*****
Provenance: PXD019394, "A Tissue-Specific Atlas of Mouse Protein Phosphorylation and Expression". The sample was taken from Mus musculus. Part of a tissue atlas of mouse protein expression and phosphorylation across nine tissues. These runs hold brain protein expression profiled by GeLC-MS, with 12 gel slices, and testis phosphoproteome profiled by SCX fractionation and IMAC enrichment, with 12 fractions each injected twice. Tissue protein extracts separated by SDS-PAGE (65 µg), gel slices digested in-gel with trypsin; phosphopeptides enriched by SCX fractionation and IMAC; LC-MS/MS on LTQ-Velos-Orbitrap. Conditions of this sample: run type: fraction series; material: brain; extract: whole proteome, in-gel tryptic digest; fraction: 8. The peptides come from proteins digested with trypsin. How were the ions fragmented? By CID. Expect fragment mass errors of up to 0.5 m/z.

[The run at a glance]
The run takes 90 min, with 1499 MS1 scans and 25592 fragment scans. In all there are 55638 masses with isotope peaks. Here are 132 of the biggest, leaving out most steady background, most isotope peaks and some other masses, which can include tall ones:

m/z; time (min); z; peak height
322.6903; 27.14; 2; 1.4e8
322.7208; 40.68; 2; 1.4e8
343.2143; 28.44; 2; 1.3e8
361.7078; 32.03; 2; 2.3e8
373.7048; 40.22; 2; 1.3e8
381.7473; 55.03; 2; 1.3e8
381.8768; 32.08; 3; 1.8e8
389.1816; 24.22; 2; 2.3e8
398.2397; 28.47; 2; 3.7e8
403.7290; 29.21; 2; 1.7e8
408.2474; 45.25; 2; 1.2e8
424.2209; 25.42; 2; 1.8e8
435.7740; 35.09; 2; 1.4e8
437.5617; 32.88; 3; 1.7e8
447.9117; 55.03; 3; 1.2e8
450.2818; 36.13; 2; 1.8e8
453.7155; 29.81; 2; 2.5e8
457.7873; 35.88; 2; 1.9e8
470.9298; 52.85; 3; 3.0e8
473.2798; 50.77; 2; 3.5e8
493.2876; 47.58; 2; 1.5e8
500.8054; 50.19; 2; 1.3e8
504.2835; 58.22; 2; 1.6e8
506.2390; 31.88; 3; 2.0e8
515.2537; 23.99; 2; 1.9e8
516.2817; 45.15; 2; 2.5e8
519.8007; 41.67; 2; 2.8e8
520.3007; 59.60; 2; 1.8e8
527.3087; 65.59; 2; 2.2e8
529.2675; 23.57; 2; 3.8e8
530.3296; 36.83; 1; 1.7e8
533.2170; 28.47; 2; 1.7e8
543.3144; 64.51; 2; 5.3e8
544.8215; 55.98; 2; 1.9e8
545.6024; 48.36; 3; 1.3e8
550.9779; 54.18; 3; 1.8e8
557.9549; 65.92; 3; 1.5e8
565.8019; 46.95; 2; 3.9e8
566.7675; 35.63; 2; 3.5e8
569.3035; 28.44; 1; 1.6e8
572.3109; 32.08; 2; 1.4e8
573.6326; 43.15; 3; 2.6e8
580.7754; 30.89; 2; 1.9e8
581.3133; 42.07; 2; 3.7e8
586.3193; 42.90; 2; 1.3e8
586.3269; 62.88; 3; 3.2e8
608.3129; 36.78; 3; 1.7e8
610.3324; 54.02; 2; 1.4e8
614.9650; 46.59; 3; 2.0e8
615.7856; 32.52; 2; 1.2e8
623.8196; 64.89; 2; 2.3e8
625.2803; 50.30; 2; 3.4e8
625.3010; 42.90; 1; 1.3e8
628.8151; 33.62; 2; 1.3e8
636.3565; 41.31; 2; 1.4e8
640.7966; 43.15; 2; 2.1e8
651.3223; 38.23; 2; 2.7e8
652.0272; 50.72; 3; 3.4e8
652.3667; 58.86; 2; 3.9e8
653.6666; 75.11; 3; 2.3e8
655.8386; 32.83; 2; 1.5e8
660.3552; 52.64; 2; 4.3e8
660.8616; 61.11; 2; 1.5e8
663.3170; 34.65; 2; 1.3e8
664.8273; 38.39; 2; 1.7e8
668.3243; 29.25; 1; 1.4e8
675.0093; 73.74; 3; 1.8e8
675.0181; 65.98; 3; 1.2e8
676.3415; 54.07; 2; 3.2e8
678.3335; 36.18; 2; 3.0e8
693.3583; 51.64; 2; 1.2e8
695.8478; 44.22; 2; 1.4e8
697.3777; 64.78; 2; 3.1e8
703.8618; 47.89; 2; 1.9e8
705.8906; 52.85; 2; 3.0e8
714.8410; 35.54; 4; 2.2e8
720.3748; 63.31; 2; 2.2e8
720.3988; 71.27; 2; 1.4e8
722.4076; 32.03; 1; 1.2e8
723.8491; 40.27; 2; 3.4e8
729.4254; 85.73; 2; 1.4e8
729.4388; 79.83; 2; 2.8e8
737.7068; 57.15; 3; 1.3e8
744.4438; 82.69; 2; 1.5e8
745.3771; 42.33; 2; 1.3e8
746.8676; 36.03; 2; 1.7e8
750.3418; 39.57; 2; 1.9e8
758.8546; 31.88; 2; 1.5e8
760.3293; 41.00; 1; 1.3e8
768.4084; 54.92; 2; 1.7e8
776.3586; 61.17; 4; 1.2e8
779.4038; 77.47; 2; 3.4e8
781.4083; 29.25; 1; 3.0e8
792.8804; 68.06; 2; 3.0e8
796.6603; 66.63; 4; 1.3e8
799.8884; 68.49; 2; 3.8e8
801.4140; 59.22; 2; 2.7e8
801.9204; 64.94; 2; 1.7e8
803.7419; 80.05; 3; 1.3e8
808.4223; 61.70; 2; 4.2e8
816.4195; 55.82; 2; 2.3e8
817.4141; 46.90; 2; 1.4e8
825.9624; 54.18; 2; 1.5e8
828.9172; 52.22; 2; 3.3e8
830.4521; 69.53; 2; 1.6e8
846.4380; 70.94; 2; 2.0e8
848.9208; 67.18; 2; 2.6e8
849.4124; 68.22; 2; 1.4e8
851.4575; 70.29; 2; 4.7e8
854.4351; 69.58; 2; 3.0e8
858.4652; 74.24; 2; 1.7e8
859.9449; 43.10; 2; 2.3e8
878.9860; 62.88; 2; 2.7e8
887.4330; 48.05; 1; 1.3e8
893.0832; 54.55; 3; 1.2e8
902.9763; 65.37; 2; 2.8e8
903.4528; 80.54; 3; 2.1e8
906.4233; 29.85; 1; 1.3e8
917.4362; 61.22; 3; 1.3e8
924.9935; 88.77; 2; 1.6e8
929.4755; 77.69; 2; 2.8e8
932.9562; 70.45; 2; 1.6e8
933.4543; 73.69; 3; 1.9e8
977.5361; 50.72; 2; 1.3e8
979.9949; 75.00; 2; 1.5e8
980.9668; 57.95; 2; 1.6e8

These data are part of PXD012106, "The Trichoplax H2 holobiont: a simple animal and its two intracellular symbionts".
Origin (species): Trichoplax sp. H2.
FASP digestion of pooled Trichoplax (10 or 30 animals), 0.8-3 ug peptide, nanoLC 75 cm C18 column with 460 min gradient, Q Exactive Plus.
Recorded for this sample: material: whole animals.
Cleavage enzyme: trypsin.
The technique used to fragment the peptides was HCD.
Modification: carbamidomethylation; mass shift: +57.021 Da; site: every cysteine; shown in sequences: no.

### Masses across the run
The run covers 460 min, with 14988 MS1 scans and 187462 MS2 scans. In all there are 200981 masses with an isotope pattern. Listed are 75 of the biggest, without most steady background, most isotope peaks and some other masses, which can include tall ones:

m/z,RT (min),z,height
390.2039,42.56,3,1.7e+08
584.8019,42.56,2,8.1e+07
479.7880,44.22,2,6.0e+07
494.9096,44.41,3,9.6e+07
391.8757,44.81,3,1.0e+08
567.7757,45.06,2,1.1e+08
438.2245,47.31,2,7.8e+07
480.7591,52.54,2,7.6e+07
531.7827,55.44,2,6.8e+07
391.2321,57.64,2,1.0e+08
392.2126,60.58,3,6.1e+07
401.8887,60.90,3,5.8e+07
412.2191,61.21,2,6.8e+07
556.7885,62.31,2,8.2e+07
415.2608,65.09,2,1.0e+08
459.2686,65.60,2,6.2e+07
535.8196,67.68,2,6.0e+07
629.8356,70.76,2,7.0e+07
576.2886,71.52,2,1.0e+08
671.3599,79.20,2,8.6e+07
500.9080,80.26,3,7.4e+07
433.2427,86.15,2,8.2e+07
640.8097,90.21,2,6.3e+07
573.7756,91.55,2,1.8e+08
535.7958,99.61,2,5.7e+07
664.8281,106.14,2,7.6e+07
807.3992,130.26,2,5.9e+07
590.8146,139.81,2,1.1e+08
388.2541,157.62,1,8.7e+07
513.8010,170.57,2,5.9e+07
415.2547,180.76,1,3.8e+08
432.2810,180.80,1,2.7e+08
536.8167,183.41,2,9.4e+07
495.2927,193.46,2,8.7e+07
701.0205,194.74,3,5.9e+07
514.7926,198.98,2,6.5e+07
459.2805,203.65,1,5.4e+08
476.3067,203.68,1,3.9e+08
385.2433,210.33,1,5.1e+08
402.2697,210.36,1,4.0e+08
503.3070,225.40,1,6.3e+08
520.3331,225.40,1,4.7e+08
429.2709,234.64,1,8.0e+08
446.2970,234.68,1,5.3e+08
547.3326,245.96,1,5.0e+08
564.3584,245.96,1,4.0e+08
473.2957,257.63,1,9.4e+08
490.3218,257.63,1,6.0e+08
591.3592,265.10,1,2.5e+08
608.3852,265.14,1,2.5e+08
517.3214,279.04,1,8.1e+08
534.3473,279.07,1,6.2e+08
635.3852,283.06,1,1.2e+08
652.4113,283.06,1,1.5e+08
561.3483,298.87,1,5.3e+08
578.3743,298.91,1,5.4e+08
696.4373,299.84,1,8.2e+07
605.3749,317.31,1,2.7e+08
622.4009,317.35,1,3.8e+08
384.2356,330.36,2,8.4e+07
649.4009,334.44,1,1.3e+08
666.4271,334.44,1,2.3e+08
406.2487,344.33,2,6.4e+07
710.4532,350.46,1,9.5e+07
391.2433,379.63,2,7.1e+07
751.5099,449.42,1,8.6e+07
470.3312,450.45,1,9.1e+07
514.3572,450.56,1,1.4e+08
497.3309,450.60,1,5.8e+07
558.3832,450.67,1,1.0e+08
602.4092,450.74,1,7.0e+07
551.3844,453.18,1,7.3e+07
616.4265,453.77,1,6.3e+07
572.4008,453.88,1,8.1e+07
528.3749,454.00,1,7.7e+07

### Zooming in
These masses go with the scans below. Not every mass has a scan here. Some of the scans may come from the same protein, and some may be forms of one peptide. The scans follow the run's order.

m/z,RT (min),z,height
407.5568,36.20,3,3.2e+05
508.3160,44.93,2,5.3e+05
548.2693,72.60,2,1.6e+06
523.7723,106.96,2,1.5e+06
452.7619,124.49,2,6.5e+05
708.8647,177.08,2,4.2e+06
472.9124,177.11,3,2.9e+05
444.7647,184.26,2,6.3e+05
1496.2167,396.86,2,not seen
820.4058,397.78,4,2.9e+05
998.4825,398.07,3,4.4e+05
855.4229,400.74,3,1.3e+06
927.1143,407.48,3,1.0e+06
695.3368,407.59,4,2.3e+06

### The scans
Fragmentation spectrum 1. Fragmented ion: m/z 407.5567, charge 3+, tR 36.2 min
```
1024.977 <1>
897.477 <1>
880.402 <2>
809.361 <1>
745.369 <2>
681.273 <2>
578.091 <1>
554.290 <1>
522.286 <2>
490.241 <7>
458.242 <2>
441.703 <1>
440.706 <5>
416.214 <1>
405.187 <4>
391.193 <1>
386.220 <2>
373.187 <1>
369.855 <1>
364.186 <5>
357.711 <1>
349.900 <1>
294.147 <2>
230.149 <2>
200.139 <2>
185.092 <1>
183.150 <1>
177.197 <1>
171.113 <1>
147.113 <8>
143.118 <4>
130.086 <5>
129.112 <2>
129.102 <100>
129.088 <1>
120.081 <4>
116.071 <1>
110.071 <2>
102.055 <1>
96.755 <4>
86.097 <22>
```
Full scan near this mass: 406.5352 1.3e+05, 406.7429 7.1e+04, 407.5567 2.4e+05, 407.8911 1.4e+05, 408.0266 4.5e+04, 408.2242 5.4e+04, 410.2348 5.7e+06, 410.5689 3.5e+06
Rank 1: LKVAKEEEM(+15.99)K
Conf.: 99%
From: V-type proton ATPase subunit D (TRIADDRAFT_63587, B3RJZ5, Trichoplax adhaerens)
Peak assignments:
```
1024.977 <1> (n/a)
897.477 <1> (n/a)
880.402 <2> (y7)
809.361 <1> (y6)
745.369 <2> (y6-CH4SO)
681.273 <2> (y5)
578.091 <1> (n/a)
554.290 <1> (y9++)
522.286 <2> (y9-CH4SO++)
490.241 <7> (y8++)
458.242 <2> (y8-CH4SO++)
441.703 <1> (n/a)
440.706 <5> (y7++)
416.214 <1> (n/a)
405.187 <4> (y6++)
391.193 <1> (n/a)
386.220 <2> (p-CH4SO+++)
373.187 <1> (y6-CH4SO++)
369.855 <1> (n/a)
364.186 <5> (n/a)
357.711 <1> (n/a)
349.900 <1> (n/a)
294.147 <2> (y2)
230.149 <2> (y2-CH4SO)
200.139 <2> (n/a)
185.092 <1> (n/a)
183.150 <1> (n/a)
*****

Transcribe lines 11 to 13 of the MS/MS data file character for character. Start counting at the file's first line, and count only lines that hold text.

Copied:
381.8768; 32.08; 3; 1.8e8
389.1816; 24.22; 2; 2.3e8
398.2397; 28.47; 2; 3.7e8